When it came to insect penises, Charles Darwin had it right. The famed naturalist suspected that insect genitalia, which are frequently festooned with bizarre combinations of hooks, spines, and knobs, essentially functioned like peacock tails. That is, they helped males beat out their rivals for females. Now, researchers have confirmed this hypothesis by zapping fly penises with a laser.
Darwin's hypothesis relies on something called preinsemination sexual selection. Basically, the idea holds that the male with the most effective strategy for getting a female to mate with him--attractive plumage, for instance--is most likely to pass on his genes to the next generation. But since then, studies in various insects have suggested that sexual selection can happen during or even after mating. Researchers noticed, for example, that certain flies engage in courtship displays only after copulation has begun, perhaps as a way to get the female to favor a male's sperm over that of his competitors. (Female flies typically mate with multiple males over a short time period.) They also reasoned that the complicated penis ornaments might help sweep away other males' sperm during mating. But there was no direct way to test this.
Enter laser beams. Evolutionary ecologist Michal Polak of the University of Cincinnati in Ohio and entomologist Arash Rashed now of the University of California, Berkeley, modified a laser commonly used to cut very small things, like the nerve cells of nematodes, so that it could zap off the hooks on fruit fly penises. "We can cut the tiniest of structures with the highest of precision," says Polak, all without harming the fly.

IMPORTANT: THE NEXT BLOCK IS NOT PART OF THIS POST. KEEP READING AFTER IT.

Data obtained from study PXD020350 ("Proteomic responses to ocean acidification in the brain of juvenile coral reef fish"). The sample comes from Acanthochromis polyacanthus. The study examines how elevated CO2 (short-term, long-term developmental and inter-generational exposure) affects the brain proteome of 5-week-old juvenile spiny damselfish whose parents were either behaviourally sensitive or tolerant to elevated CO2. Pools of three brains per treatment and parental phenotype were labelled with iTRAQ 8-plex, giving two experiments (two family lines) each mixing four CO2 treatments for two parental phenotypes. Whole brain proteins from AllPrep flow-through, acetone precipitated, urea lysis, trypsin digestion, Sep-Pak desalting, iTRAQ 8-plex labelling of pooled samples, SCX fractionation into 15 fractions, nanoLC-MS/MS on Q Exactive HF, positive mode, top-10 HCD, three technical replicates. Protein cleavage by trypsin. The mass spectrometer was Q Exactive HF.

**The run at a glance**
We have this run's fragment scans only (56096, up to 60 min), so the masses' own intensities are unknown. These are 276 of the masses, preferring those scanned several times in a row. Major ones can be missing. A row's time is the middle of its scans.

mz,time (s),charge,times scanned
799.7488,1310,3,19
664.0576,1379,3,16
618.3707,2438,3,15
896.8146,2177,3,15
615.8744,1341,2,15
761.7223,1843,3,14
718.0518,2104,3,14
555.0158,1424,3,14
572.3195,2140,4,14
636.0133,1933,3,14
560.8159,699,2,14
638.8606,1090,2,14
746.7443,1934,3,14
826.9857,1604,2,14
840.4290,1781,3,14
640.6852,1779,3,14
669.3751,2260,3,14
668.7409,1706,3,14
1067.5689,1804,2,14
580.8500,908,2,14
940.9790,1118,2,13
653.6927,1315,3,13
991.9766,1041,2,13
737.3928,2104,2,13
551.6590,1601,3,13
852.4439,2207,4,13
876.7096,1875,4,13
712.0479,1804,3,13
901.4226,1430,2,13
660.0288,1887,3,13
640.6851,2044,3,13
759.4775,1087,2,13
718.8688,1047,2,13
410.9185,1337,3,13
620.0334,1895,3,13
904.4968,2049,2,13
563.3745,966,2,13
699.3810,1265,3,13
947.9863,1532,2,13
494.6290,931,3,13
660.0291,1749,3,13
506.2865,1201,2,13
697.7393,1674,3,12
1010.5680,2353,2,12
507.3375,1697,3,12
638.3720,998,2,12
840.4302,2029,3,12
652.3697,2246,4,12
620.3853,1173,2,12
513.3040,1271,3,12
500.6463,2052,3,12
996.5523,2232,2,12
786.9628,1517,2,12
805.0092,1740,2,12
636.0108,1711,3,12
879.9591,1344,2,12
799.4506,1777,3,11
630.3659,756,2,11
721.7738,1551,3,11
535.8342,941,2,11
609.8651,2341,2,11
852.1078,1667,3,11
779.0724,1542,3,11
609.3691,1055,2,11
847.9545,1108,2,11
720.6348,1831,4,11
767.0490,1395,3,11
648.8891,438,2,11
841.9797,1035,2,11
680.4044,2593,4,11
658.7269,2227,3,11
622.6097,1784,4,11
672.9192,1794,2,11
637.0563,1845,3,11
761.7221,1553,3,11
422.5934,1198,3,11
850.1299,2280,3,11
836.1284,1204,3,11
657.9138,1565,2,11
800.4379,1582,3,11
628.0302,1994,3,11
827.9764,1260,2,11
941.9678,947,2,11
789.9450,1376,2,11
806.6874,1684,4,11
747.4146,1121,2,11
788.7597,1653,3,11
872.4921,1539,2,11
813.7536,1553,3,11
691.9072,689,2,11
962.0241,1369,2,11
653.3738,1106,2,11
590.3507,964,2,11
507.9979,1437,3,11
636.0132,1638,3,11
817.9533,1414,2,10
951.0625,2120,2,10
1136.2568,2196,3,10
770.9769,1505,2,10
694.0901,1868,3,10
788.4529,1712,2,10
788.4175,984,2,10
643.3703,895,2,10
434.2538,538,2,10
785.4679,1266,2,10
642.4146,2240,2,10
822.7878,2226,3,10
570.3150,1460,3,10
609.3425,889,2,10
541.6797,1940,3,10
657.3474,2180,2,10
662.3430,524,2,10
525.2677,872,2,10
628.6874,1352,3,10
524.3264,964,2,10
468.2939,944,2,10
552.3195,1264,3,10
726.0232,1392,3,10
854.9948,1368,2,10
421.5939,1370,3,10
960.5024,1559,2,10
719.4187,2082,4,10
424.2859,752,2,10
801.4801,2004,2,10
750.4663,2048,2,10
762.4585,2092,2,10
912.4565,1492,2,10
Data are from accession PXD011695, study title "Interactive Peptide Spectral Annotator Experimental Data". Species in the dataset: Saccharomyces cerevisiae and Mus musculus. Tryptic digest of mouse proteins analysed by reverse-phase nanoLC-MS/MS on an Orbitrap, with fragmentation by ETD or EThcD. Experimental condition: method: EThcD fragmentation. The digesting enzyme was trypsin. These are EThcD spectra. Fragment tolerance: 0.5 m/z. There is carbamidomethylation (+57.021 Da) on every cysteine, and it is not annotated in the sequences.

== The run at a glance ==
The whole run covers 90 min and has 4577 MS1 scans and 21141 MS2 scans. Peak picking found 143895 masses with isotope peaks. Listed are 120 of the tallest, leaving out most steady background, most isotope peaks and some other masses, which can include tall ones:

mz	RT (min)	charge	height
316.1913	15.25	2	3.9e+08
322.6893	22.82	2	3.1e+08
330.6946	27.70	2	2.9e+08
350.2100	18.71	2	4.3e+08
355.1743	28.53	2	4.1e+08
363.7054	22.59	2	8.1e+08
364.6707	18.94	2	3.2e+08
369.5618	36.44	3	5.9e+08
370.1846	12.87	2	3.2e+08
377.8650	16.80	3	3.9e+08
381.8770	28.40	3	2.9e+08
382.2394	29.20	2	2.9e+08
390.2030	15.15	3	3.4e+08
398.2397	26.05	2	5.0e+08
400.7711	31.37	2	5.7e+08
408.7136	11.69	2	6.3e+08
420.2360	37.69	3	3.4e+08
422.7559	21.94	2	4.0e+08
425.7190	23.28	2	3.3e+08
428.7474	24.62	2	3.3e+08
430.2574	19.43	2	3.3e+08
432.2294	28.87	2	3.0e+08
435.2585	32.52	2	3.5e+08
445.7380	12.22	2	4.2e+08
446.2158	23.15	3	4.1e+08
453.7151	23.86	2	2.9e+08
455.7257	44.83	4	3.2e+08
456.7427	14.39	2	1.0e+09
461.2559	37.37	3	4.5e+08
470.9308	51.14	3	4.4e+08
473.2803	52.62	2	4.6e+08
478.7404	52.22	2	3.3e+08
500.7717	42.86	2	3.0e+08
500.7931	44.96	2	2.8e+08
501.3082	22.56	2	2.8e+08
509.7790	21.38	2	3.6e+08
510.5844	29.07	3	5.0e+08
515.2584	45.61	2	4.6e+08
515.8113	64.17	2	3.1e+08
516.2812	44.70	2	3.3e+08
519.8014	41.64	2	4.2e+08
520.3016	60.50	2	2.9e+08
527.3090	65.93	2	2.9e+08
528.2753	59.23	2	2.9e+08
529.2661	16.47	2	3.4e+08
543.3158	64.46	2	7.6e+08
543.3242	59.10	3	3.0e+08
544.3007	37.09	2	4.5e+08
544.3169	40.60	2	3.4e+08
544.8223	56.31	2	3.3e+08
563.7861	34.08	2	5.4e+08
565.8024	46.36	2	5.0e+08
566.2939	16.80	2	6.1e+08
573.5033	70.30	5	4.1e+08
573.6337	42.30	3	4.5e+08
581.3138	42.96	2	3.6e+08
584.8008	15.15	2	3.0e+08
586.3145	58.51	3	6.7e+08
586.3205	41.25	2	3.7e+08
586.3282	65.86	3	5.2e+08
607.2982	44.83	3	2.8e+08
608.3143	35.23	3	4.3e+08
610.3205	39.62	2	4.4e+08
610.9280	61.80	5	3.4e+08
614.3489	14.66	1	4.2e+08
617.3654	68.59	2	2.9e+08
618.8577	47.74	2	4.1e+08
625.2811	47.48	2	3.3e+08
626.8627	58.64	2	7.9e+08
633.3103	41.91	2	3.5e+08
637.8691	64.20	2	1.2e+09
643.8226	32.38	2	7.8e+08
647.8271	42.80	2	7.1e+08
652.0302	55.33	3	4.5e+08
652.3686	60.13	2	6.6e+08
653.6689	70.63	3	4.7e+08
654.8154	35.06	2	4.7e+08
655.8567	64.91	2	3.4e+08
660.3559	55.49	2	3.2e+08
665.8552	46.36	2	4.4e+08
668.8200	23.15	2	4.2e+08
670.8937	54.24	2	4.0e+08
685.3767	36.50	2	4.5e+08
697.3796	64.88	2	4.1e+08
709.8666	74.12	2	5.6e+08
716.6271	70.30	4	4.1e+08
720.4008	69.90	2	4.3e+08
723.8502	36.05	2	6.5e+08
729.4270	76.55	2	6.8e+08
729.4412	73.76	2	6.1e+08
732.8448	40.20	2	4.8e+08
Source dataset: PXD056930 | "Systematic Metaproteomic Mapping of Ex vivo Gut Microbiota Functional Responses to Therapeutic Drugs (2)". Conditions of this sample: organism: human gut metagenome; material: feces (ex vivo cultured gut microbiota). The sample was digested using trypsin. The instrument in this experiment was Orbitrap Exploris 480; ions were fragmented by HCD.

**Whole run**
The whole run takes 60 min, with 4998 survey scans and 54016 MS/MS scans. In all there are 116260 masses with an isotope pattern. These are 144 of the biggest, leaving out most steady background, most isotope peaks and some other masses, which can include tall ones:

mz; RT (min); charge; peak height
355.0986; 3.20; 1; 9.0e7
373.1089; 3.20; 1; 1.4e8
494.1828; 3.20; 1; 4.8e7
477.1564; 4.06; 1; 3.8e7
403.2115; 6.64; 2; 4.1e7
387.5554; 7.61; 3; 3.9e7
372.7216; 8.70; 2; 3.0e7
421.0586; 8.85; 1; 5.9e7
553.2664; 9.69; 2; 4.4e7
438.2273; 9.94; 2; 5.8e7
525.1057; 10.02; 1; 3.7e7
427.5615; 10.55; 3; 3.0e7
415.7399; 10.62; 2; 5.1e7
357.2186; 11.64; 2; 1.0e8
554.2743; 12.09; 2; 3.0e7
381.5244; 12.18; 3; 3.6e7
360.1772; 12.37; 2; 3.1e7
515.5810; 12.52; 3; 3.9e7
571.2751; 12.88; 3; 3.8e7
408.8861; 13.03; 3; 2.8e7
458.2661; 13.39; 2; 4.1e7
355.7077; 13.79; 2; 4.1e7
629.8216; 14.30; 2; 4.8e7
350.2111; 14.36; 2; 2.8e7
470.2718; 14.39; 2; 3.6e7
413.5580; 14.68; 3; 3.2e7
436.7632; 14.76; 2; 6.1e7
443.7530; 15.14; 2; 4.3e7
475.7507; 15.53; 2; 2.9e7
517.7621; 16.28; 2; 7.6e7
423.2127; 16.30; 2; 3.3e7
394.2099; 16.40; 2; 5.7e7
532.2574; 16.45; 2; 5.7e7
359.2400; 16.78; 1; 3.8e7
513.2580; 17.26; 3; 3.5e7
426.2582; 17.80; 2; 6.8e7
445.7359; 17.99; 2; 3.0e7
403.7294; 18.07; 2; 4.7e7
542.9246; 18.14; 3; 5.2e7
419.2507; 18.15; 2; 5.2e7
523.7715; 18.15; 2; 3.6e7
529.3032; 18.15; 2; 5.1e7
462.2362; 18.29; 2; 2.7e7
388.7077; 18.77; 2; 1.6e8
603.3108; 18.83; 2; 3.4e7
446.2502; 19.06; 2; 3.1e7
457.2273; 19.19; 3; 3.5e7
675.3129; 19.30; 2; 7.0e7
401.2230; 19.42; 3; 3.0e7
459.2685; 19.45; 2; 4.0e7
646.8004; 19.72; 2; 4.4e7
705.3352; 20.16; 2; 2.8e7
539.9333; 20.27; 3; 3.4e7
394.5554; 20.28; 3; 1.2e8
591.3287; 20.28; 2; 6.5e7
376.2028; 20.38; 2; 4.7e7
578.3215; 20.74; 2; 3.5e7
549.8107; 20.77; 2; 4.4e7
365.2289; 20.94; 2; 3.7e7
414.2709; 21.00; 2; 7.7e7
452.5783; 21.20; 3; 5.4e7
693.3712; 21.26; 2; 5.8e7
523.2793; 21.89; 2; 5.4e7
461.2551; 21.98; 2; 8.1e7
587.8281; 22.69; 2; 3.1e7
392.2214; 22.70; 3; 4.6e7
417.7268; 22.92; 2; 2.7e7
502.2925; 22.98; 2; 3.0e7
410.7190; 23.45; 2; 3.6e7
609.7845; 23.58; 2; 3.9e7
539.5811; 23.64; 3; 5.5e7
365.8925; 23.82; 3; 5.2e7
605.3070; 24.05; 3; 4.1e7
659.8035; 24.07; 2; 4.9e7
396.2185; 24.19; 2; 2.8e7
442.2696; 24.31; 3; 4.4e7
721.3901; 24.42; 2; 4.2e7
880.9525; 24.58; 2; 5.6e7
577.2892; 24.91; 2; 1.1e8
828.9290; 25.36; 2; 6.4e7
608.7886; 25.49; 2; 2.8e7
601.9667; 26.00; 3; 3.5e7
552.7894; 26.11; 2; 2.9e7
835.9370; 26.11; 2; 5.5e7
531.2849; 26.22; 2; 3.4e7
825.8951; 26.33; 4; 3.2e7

The duo then placed cut and uncut males in vials alone with a female. Cut males vigorously attempted to mate, but--unlike the uncut males--most slid off the females, unable to copulate. When cut males did manage to hang on long enough, they proved just as fertile as uncut males, showing that spines had little to do with postinsemination sexual selection. Instead, the genital spines give an advantage before insemination by fastening the genitalia together like Velcro fasteners.
The work, published online in the Proceedings of the Royal Society B, gives Darwin the win, says Polak. But he notes that it doesn't rule out postinsemination sexual selection in other species. And although Darryl Gwynne, a behavioral ecologist at the University of Toronto, Mississauga, in Canada, praises the study, he says postinsemination sexual selection could still be taking place in fruit flies. Females inseminated by a spineless male may allot fewer nutrients to his offspring, he says, perhaps because she views that male as less healthy than his competitors.